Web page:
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One can't be guilty of "sin" when one doesn't have knowledge of the difference between good and evil. Nor does one have "free-will" in such a circumstance.

 

Only by gaining the knowledge of good and evil did human beings, in a mythological sense, become moral beings and (as acknowledged in the story) more like the divine.

 

Not following an order (disobedience) that one doesn't understand on a moral level isn't "sin." To sin one must have moral discernment. That moral discernment was completely lacking in the story prior to the eating of the apple. Gaining that ability was what made people fully human on a mythic level.

 

Otherwise, we were like dogs or babies, beings whose "disobedience" carries no moral weight (since they don't know good from evil.

 

Bill

 

I disagree that they lacked moral discernment.  Why would God even tell them not to eat from that particular tree if they lacked the capacity to obey?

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. I guess I'd start with a frame that the origin story does not get the primacy of place in Judaism that a handful of others do (exodus from slavery, receipt of Torah while standing on Sinai, and sacrifices of Abraham all rank higher in the annual liturgical and holiday cycles and, I think, in the collective identity).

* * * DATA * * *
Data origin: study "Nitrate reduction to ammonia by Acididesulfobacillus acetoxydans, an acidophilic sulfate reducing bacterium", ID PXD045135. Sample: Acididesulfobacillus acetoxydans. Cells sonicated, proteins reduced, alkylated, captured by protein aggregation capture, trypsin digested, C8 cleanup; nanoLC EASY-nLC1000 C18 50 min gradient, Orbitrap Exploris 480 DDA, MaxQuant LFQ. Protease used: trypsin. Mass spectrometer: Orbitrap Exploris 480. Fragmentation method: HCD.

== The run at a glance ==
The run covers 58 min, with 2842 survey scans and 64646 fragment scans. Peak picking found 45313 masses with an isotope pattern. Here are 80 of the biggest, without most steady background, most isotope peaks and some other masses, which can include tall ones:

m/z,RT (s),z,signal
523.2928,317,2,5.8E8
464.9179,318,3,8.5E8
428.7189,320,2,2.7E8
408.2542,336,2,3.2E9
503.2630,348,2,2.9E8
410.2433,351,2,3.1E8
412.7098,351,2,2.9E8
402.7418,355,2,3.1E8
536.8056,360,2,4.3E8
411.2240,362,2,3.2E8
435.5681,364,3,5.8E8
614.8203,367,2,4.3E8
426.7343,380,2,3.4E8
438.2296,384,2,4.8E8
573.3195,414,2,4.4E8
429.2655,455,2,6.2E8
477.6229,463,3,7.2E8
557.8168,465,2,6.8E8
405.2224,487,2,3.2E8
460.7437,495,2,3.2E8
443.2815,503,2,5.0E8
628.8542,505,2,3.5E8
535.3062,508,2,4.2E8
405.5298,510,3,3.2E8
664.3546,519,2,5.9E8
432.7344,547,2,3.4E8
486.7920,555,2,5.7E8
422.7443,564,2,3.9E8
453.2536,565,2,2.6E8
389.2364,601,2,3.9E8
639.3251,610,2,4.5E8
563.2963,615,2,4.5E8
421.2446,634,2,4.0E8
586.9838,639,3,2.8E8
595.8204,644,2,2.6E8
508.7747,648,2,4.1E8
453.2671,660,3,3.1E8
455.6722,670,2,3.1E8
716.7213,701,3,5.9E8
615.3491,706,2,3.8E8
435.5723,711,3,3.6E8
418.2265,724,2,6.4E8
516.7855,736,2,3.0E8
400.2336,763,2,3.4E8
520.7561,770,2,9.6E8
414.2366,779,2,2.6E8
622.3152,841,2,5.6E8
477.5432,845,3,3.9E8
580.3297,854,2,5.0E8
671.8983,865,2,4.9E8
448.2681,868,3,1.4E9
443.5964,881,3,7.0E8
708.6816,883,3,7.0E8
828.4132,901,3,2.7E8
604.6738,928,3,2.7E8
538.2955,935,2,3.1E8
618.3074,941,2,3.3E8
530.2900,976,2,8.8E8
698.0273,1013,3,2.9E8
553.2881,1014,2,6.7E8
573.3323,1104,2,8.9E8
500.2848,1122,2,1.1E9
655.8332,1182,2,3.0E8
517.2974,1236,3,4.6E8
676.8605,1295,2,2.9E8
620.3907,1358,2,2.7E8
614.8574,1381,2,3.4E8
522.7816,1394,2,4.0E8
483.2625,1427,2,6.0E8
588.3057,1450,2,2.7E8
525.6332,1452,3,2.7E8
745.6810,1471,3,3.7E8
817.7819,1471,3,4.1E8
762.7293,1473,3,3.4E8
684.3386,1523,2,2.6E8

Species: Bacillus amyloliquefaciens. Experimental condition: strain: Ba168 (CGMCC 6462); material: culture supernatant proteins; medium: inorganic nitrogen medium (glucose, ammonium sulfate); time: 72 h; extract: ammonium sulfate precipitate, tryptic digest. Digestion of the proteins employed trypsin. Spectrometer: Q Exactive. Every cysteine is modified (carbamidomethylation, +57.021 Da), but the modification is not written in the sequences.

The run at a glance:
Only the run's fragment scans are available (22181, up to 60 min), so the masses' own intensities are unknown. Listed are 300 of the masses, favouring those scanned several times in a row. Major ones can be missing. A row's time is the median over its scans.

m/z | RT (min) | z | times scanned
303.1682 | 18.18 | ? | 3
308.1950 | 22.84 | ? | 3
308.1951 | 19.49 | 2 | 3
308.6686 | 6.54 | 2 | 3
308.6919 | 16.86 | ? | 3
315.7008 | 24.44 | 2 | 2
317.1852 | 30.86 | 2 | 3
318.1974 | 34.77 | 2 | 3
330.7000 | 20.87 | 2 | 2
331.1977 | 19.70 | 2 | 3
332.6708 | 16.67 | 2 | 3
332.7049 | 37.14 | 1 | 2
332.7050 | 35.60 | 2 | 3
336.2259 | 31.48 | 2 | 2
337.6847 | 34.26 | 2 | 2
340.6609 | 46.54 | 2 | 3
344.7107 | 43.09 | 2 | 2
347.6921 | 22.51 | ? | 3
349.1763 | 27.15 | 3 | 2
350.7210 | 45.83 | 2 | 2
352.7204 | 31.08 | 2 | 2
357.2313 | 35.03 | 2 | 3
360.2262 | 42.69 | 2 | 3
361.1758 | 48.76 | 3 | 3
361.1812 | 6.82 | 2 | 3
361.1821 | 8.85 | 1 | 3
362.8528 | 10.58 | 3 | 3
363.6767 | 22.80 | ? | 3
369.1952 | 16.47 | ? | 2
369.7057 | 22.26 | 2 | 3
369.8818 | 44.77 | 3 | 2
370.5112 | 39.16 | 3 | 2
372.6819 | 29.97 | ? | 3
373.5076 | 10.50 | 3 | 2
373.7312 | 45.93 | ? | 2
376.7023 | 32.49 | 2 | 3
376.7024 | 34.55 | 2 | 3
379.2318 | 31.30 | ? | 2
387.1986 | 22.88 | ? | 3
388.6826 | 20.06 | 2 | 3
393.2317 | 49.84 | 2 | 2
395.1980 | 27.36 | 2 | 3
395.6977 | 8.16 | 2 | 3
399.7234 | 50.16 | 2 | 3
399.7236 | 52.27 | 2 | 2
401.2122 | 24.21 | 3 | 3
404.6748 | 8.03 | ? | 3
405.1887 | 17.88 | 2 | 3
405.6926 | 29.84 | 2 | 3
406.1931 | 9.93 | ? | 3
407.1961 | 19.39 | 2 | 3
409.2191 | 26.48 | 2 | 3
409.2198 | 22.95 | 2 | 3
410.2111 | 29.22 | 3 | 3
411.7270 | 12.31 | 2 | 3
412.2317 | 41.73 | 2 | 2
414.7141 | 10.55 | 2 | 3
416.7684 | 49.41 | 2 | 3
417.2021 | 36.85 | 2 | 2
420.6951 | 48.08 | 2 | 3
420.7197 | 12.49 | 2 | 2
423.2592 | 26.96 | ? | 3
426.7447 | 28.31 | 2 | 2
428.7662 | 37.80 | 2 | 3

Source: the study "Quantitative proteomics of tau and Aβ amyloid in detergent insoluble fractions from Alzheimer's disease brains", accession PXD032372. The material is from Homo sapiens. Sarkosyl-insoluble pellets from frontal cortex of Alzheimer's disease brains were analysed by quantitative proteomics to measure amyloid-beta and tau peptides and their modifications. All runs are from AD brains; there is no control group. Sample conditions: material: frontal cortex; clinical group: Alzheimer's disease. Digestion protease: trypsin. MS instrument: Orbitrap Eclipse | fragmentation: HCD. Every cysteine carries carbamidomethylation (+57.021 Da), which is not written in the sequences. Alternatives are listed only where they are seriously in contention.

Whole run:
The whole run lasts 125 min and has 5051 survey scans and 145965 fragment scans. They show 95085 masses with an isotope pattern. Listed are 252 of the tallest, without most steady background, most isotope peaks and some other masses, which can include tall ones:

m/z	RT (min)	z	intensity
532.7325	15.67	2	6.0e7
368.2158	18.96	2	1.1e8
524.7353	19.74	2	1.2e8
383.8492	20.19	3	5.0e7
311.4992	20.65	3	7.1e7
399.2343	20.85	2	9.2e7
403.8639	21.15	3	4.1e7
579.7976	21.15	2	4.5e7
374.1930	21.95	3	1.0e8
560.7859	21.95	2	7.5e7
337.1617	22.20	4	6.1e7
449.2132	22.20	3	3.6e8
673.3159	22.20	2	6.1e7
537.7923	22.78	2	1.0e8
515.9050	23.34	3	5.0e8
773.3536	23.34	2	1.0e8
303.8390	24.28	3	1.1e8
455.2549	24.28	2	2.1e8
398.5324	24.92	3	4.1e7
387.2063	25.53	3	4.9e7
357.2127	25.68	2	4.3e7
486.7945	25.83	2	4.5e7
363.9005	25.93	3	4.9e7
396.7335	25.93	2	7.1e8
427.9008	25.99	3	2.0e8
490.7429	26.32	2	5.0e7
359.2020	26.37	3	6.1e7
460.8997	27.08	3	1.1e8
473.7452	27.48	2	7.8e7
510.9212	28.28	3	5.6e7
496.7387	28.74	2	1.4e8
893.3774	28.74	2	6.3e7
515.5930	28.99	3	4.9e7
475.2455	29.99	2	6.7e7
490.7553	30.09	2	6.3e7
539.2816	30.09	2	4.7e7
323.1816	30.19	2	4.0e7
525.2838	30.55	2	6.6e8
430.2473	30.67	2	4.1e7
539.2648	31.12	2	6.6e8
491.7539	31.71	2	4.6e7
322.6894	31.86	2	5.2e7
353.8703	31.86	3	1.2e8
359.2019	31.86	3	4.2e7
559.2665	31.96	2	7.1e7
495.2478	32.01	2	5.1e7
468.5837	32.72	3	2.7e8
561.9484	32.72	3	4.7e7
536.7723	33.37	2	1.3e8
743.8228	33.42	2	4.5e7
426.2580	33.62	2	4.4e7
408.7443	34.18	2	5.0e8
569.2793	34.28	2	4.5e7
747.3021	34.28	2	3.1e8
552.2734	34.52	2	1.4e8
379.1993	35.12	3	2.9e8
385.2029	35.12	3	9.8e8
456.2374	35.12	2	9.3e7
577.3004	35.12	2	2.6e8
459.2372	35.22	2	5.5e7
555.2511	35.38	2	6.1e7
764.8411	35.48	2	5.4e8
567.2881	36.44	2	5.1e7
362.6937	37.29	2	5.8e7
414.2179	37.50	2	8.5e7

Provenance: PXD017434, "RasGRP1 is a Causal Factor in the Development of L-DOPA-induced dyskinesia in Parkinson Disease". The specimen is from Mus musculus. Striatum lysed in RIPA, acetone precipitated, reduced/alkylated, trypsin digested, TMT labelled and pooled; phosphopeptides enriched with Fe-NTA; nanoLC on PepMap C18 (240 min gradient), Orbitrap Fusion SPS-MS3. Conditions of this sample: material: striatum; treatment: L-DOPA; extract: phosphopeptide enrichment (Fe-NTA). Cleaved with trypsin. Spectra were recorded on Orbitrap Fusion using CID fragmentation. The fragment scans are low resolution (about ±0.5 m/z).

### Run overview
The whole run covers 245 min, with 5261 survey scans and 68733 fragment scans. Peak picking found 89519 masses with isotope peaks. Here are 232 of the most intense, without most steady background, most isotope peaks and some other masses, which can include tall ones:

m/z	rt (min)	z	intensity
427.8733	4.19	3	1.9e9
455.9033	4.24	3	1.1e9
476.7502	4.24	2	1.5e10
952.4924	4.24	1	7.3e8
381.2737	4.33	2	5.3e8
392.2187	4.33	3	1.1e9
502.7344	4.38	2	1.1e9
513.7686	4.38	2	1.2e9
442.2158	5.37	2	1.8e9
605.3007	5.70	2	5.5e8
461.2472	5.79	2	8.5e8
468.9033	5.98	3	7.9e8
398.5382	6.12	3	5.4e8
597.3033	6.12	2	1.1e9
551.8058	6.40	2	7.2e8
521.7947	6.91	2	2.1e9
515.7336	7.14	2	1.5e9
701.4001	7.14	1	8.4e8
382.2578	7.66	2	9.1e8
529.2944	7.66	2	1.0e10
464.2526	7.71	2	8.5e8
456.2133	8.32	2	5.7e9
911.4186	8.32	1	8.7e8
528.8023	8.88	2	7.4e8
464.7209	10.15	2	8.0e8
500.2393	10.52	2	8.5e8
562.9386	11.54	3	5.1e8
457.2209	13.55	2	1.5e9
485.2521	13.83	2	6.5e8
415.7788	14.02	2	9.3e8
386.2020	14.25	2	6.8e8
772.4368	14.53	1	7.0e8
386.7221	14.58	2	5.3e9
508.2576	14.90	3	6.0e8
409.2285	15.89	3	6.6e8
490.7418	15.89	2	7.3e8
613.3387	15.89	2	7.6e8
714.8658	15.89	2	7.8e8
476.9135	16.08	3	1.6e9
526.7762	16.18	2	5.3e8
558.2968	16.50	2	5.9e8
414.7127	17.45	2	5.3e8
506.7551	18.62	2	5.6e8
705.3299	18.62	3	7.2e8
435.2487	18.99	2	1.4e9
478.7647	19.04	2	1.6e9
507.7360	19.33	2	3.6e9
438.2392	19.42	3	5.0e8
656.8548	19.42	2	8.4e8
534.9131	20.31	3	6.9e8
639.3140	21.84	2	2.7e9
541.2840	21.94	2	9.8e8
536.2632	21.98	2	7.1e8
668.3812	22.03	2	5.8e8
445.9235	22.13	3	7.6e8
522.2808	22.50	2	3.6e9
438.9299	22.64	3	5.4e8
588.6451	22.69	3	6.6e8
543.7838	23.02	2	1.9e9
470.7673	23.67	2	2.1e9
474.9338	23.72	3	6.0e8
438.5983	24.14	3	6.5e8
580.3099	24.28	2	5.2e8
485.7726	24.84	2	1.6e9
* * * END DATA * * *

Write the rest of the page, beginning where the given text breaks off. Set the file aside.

This is such a good point, and I completely agree.  

 

 

 

Edited by JennyD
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I disagree that they lacked moral discernment.  Why would God even tell them not to eat from that particular tree if they lacked the capacity to obey?

 

For the same reasons, we tell dogs to sit/stay or we tell toddlers that irons are hot and not to touch.

 

The capacity to obey or not obey an order is completely different than understanding moral values.

 

In those cases, potential disobedience comes with a threat attached. Such as the God figure in Genesis telling the pair that on the day they ate the gained moral discernment by eating the fruit that they would die.

 

But without moral discernment, neither yielding to threats (as obedience) or failing to obey has any moral value. The disobedience isn't "sinful" as by definition sin requires the moral capacity to tell right from wrong (good vs evil) that humans don't possess in a mythical sense until Eve and Adam eat from the Tree of the Knowledge of Good and Evil.

 

Having the capacity to obey (particularly under the threat of extreme punishment) has nothing to do with having a moral sense. It just shows beings understand fear, threats, and will sometimes choose pain avoidance. But those are amoral capacities.

 

Bill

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